Collection location: Kelsy Creek Sanctuary Lake Gilmer, Upshur Co., Texas, USA [Click for map]
Who: L G Price (LG_Price)
These were fragile. I see them often but usually only one and over-mature. This time I found 5 in an area about 10 feet diameter. One was over-mature but the remaining were fresh.
Growing in a mixed hardwood and pine area with much underbrush.
Cap – max 4.5 cm. Striations ~ 16 mm, pleated at striations. Grayish, grayer at center.
Gills – white – free. Medium spacing, some short gills.
Stipe – 4-4.5 inch long. Has fine granules on surface. No ring seen, nor remnants on the stipe or in the dirt.
Volva – ~ 3/4 inch long
Spores – spore print white
Spore Measurements – in progress
|I’d Call It That||3.0||0.00||0|
sum(score * weight) /
(total weight + 1)
I sent a list of questions to Dr. Benjamin and have already received an extensive reply. The BRIT capabilities seem impressive to me. I don’t believe in passing along emails but I am sure he would be more than happy to send you similar information about BRIT’s holdings and capabilities.
email to firstname.lastname@example.org
Denis R Benjamin MD
Mushrooms: Poisons and Panaceas (WH Freeman and Co. NY NY 1995)
Musings of a Mushroom Hunter: A Natural History of Foraging (Tembe Publ. 2010)
Research Associate: Botanic Research Institute of Texas, Fort Worth, TX
Botanical specimens are much more “tough” than mushrooms. The latter are very liable to be attacked by molds and destroyed. This is why it is especially valuable to have a mycologist on the staff where you deposit fungal specimens. The nonmycorrhizal amanitas absorb water from the air with great ease and can become almost spongy. They are especially the target of molds.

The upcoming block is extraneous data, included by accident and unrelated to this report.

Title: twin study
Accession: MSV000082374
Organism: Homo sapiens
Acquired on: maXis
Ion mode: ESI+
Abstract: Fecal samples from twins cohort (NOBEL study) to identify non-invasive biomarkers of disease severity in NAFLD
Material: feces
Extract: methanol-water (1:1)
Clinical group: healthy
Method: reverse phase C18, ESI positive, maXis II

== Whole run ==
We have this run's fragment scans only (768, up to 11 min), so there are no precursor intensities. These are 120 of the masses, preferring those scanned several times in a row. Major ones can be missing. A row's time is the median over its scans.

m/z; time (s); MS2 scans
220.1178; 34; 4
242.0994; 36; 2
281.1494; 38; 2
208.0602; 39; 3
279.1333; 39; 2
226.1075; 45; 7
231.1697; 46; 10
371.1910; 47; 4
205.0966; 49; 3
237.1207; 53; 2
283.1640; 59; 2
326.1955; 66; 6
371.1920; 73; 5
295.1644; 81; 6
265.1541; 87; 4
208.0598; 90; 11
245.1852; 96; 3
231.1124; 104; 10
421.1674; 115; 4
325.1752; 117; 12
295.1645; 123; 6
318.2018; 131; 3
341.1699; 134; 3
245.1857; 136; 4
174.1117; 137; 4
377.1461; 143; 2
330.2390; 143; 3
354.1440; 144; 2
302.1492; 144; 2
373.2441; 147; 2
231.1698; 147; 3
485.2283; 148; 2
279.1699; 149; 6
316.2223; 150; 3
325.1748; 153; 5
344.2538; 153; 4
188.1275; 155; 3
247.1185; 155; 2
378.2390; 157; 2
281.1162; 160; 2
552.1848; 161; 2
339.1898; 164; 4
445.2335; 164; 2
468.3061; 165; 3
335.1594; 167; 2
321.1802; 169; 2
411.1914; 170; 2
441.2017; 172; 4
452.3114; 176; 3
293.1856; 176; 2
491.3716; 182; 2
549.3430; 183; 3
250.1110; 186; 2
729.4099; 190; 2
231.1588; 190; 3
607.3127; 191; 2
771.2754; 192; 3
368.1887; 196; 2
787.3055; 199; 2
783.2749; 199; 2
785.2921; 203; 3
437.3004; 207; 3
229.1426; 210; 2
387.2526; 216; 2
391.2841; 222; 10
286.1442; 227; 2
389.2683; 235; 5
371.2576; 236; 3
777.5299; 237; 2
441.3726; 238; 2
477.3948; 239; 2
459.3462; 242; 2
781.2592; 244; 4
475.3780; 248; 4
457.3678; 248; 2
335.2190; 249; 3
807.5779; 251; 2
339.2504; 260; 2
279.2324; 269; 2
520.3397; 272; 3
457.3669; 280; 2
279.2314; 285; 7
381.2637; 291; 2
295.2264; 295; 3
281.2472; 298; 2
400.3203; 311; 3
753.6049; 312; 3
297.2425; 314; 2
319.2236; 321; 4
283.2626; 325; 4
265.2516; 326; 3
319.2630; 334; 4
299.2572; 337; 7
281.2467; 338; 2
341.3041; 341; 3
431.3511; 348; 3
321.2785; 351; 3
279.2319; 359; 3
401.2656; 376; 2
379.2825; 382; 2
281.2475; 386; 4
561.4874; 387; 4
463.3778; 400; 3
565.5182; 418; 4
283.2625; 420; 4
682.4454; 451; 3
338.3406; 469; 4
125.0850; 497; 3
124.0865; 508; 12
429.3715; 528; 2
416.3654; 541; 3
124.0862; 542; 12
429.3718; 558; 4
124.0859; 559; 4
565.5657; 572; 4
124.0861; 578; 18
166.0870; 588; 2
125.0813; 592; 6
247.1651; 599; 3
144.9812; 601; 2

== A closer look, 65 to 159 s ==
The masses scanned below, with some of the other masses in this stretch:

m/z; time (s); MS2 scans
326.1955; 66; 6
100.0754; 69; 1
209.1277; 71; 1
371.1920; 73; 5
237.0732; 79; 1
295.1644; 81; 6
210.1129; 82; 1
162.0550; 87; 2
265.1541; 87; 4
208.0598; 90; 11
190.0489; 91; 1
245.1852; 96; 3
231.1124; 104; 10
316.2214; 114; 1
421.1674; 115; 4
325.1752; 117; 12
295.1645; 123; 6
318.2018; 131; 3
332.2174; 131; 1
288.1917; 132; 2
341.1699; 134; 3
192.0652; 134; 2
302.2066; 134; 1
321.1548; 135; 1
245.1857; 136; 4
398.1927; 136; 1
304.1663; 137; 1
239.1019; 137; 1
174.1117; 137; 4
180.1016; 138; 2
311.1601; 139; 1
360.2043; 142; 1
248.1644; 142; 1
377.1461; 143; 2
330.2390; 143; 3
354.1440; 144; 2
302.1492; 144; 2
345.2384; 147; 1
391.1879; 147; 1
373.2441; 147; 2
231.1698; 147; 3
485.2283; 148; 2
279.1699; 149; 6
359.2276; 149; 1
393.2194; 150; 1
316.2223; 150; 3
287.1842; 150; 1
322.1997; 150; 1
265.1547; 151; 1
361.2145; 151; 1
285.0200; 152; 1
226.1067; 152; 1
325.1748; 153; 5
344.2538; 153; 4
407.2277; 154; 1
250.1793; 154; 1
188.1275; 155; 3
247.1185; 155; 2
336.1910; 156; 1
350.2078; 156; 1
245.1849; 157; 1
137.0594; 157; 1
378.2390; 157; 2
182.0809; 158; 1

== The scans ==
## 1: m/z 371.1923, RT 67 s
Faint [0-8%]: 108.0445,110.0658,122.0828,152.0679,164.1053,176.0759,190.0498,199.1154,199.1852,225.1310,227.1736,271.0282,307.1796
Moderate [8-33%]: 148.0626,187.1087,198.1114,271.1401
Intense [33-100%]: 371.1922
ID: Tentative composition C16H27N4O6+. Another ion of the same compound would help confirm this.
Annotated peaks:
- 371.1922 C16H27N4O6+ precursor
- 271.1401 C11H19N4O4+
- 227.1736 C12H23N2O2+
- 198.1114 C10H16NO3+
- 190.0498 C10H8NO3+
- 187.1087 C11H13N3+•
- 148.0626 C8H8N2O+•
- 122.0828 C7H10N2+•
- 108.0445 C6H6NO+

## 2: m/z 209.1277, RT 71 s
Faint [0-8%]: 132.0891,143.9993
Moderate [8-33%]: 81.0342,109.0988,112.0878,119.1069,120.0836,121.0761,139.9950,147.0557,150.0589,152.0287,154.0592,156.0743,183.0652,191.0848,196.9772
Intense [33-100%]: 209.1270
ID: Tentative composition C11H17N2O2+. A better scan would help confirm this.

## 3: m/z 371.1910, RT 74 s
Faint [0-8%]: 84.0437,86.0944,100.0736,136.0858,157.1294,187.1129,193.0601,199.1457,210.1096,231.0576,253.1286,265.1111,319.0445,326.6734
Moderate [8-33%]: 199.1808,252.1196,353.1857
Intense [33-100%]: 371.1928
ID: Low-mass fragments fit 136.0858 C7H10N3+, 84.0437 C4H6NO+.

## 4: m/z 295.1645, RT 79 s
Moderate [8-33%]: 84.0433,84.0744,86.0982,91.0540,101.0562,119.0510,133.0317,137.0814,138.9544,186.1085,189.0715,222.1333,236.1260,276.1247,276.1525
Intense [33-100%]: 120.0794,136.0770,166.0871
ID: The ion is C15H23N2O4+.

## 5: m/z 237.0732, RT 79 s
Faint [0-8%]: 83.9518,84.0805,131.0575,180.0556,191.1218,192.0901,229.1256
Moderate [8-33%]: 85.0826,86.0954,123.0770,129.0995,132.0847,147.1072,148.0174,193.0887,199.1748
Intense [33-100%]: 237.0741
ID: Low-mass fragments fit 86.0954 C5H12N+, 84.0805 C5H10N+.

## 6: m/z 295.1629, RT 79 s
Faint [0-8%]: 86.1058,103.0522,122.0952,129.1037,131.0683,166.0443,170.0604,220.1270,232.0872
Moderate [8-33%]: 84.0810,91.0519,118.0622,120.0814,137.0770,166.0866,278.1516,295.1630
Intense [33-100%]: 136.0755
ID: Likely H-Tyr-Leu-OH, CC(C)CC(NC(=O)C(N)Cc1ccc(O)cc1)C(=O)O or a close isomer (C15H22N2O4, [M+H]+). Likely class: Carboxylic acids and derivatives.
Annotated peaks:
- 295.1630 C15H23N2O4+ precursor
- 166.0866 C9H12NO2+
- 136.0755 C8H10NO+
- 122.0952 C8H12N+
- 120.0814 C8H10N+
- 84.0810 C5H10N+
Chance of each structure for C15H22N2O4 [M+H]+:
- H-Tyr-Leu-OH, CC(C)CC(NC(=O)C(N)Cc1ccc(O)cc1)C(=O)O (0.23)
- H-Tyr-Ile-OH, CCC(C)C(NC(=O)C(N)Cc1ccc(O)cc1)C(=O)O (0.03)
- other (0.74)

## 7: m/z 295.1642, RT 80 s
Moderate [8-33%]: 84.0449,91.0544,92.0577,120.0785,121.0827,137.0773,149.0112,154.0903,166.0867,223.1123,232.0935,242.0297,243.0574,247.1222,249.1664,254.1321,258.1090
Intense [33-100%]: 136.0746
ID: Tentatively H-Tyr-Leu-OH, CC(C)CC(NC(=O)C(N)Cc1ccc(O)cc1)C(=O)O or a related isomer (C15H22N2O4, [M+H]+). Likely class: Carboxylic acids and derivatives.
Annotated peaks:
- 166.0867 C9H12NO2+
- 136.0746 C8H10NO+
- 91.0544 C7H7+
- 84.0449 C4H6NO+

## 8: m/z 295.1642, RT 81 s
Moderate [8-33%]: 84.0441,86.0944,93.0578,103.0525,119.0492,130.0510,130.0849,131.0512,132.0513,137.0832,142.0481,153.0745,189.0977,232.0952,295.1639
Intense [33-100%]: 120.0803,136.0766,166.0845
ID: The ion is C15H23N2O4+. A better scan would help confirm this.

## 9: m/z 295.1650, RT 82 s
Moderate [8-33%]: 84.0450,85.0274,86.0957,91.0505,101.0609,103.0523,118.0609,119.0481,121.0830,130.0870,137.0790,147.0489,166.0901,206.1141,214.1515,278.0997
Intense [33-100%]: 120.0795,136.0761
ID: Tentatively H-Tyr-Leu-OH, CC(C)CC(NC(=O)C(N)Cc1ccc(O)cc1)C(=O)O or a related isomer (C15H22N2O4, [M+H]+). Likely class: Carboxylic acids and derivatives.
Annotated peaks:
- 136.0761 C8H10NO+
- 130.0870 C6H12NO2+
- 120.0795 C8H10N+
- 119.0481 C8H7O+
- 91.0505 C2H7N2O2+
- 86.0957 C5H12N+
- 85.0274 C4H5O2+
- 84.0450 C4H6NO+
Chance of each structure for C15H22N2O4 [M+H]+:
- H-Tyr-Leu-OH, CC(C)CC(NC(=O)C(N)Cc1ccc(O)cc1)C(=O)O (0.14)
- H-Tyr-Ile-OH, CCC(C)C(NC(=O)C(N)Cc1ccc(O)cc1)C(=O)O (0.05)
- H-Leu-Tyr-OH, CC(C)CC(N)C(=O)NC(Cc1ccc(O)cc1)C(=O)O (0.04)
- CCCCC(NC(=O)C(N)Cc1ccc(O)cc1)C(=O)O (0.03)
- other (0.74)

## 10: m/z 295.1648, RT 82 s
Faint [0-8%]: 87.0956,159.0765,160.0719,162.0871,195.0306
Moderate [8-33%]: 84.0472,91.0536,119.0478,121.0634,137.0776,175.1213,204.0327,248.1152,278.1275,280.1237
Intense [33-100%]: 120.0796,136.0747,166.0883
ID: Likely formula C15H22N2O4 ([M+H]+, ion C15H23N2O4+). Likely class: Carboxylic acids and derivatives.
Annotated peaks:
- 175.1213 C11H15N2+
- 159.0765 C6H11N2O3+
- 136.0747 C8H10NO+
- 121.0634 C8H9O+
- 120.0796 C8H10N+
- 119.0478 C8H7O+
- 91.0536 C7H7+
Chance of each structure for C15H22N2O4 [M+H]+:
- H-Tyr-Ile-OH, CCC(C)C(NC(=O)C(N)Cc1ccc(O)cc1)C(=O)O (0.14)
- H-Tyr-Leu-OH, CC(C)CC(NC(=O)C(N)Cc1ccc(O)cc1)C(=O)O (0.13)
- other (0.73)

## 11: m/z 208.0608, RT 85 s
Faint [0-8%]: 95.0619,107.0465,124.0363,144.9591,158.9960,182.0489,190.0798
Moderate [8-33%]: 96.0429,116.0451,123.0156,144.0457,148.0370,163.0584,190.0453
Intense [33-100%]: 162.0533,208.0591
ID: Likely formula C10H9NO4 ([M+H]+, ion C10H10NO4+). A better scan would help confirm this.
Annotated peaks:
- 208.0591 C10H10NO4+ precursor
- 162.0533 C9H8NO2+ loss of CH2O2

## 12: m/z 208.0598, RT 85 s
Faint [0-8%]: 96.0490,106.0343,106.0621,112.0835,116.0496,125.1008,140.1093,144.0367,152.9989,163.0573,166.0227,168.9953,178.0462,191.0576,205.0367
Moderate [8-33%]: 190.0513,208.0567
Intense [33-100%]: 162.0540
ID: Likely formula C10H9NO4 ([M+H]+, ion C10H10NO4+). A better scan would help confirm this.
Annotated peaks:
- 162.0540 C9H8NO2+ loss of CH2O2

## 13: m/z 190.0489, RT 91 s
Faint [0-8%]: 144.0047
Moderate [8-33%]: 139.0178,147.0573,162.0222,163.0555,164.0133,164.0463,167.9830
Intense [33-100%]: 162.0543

Thank you for generously agreeing to send the present material.
I’d be glad to send you some. I have the 3 complete ones. I can send all to you. I’m starting to send specimens to the BRIT Herbarium in Fort Worth, but I’m sure I can get more to send there.
The rather narrow spores, as I’m sure you know, are not very common among species in section Vaginatae in more northern parts of North America. If the spores were presented to me alone, my first guess would be that your specimens would have rings on the stem and belong in the Caesareae. But I don’t see any rings, and the volval sacs are longer and more well-formed than I am used to seeing in species like A. pachysperma.
I’m very glad to know you managed to collect some in good condition.
Would you be willing to share some of your collection for us to study?